It’s a common question we’re asked time after time by veterinary practice owners. So, do you need to pay for a veterinary practice appraisal? It depends. There are a few scenarios where it does not make sense to spend the money on an appraisal, and other situations where an appraisal would help tremendously. Let’s first understand what an appraisal is and the type of results they usually provide to owners.

Veterinary practice appraisals typically yield a materially lower value than the value a corporate buyer would pay for a practice. Appraisals evaluate the cash flow that a practice produces and determines the level of debt a veterinary buyer could reasonably obtain from a bank based on that current cash flow level (not including the growth potential). The “result” of an appraisal generally falls between 4-6x cash flow or EBITDA. Now, that’s a reasonable valuation result for a 1 to 1.5 DVM-practice where a corporate buyer is not interested in purchasing it anyway. However, for a 3+ DVM-practice with $1.5 million or more in revenue, this appraised value is selling yourself short: this “result” is viewed as a discount to what a corporate buyer would pay.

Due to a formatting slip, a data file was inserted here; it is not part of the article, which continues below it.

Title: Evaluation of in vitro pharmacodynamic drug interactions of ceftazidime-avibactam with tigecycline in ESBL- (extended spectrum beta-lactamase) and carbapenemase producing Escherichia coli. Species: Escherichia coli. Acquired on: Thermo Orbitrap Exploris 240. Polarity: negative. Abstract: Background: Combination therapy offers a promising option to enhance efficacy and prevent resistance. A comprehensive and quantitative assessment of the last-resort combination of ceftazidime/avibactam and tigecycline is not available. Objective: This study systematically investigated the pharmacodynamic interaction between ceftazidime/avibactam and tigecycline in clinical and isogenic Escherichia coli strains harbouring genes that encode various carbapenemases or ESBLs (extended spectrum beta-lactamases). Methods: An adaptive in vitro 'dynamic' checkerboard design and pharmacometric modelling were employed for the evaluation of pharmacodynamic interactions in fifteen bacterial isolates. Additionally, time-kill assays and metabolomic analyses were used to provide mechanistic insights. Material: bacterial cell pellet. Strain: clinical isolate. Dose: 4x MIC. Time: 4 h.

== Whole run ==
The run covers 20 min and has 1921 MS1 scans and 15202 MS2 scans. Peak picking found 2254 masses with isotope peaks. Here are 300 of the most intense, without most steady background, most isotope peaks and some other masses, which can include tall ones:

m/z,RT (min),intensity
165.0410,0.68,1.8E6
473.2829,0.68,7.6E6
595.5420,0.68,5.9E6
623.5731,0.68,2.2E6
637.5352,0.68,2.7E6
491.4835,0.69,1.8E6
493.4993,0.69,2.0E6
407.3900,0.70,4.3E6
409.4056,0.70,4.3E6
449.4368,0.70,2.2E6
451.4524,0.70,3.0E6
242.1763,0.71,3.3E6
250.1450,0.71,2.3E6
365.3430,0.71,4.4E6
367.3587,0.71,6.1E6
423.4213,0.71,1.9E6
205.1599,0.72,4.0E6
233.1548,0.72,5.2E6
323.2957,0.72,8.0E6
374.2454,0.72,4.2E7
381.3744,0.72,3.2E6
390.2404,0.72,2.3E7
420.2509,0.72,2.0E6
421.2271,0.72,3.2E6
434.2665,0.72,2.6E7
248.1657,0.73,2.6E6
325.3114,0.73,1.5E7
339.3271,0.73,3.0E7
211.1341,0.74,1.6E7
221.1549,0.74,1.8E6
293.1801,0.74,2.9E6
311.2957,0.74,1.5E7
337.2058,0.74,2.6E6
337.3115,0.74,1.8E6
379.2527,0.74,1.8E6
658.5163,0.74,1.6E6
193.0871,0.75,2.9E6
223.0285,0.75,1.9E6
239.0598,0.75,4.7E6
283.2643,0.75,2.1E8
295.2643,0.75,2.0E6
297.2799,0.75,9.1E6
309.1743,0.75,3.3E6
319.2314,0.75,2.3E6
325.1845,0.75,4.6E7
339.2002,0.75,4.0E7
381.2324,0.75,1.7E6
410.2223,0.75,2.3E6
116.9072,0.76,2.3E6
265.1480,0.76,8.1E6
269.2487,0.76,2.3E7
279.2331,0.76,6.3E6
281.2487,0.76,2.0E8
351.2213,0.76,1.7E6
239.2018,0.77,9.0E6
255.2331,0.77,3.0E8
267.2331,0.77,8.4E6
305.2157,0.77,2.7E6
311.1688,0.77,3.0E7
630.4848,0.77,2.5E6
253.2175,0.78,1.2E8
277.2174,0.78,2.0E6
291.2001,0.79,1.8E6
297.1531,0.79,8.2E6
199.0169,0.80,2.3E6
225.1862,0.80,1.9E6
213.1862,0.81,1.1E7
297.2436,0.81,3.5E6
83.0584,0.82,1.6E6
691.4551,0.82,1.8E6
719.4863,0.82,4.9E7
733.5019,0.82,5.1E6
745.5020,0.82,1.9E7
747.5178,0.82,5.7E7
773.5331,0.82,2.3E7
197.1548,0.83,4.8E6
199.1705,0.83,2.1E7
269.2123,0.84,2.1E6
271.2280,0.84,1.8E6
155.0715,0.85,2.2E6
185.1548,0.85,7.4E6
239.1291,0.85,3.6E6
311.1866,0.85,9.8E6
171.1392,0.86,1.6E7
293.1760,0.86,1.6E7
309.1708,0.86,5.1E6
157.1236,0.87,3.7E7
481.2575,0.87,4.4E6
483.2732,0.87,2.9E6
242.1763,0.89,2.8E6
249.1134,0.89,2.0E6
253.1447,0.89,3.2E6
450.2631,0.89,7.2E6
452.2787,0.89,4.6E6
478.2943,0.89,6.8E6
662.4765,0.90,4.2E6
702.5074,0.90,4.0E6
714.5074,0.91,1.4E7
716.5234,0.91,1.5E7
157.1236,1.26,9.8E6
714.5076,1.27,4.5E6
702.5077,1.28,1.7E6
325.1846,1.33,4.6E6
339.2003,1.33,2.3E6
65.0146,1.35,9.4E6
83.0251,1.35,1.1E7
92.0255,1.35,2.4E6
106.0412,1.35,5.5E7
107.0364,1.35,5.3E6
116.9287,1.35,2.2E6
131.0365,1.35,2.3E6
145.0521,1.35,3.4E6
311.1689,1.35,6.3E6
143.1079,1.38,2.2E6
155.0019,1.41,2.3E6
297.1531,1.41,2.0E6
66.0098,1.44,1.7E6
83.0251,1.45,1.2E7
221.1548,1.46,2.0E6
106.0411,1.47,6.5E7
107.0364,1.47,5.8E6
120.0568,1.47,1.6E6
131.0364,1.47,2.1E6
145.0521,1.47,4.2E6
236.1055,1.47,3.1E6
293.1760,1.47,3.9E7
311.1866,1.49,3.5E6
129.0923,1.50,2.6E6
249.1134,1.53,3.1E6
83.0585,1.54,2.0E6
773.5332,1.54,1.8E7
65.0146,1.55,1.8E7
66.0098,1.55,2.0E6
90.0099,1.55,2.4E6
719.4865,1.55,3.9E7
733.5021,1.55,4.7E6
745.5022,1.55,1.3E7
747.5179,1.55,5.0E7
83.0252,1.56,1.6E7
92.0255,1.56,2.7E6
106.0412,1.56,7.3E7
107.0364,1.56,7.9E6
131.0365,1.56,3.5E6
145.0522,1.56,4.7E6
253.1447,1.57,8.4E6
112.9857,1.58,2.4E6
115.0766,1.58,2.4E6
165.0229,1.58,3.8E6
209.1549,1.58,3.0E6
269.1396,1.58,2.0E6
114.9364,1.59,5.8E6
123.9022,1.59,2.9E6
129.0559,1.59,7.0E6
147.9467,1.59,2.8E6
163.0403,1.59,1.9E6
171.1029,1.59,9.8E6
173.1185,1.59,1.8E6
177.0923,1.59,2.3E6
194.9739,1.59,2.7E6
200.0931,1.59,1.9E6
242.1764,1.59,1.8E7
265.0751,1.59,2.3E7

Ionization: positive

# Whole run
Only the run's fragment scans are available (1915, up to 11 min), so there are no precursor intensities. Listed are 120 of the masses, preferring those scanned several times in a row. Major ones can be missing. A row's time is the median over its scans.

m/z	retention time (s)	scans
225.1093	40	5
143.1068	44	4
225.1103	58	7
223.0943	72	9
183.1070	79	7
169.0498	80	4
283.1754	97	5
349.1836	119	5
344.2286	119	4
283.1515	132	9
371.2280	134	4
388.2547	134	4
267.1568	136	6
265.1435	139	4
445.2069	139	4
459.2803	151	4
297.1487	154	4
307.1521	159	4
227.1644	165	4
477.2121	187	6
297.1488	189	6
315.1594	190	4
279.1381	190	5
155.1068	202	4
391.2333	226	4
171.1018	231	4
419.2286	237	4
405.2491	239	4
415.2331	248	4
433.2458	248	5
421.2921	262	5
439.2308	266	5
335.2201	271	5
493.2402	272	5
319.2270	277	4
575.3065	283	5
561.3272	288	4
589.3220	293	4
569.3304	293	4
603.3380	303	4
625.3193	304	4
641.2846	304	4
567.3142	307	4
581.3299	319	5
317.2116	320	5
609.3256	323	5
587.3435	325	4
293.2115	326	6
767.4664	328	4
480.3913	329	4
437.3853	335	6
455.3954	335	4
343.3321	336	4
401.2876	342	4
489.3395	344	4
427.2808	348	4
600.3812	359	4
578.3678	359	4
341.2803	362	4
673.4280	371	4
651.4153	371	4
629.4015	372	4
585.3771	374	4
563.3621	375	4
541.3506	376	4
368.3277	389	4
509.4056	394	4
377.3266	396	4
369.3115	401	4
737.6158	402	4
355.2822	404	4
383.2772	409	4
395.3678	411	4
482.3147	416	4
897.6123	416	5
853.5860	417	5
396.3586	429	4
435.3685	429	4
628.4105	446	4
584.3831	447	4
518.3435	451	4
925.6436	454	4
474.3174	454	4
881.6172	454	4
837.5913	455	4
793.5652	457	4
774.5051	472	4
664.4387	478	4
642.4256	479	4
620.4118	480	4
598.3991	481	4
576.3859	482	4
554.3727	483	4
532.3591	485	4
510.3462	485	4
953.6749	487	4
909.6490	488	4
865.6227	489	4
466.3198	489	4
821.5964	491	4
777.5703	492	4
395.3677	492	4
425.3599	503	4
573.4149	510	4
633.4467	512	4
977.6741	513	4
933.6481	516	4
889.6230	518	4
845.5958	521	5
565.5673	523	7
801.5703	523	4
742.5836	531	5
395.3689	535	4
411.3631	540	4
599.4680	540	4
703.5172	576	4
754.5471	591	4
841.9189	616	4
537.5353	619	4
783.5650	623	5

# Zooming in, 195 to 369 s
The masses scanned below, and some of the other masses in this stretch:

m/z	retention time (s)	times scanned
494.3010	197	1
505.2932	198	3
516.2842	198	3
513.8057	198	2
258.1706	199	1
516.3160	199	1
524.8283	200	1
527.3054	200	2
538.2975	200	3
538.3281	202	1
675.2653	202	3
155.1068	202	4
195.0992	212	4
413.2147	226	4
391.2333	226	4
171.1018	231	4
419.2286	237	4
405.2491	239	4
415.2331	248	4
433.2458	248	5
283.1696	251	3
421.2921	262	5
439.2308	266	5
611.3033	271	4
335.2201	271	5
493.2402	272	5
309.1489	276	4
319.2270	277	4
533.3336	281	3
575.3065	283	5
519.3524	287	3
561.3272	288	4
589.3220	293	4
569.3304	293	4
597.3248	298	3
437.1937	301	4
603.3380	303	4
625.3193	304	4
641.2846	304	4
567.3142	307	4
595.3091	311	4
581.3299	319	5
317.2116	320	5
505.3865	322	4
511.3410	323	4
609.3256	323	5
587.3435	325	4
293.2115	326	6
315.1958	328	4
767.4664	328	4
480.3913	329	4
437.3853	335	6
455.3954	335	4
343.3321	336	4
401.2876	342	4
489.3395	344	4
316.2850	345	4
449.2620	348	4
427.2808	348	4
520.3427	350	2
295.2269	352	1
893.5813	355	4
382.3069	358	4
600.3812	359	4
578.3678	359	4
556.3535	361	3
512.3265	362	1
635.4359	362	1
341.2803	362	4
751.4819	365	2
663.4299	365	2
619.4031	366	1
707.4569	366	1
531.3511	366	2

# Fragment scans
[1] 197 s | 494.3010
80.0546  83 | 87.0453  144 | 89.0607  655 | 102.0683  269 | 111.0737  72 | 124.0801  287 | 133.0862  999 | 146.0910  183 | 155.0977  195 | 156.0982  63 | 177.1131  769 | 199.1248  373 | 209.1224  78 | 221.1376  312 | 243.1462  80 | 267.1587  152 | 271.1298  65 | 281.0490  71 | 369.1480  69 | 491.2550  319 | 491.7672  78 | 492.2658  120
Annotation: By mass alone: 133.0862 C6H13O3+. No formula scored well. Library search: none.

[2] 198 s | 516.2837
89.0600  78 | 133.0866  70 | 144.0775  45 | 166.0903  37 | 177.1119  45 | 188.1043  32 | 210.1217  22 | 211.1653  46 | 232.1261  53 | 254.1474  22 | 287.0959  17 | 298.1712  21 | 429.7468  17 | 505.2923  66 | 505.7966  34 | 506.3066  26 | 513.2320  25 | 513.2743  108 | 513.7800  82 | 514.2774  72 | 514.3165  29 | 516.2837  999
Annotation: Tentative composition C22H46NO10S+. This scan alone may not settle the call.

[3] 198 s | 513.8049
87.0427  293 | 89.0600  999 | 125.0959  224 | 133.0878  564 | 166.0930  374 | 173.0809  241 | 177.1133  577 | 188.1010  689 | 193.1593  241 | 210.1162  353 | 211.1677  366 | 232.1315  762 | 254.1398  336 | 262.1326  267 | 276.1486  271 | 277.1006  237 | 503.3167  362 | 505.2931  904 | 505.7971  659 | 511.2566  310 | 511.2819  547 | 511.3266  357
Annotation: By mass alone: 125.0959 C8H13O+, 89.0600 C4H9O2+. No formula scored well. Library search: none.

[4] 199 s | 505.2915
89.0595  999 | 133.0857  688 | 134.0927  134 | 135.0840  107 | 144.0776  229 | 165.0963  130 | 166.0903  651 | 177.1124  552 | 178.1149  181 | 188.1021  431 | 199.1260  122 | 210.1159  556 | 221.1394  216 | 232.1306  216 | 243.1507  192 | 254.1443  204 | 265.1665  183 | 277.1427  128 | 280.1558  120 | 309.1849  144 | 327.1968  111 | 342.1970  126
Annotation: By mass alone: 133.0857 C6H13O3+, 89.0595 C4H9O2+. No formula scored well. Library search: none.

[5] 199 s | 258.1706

With this background – let’s review some situations that both require and do not require a veterinary practice appraisal:

Larger practice, selling to corporate: If your practice’s revenue is more than $1.5 million, employs 3+ doctors, and you plan to sell the clinic to a corporate buyer…then there is no reason to pay for an appraisal. If you sell the practice yourself (at your own risk) or if you use a broker/advisor (your best option), the market will tell you the valuation and you’ll save $5,000+ by forgoing the appraisal.

Larger practice, selling a portion of the business to an associate: In this case, usually the owner is trying to keep a strong associate at the hospital long-term by providing them the opportunity to buy ownership. With this strategy, the most logical decision is to pay for an appraisal to determine fair value, instead of negotiating the price between you and the associate. Note: An appraisal will come in at a lower value than a corporate buyer would pay, however, the goal in this scenario is not to maximize value but rather to ensure stability.

Smaller practice, selling to a veterinarian: This is a circumstance where an appraisal is absolutely warranted and required. When neither principal in a transaction fully understands how to determine fair market value, the appraisal can set the price more rationally than a negotiation between the DVM buyer and the DVM seller.

In summary, should you pay for an appraisal? Ask yourself these two key questions:

  • Do I want a corporate consolidator valuation level as the result? If you do, then do not pay for an appraisal.
  • Do I want to sell all or a portion of the practice to an associate veterinarian? If you do, then pay for an appraisal.

There may be other situations outside of the cases laid out here where an appraisal proves useful. We recommend treating the above examples as a useful guide to asses those more unique scenarios.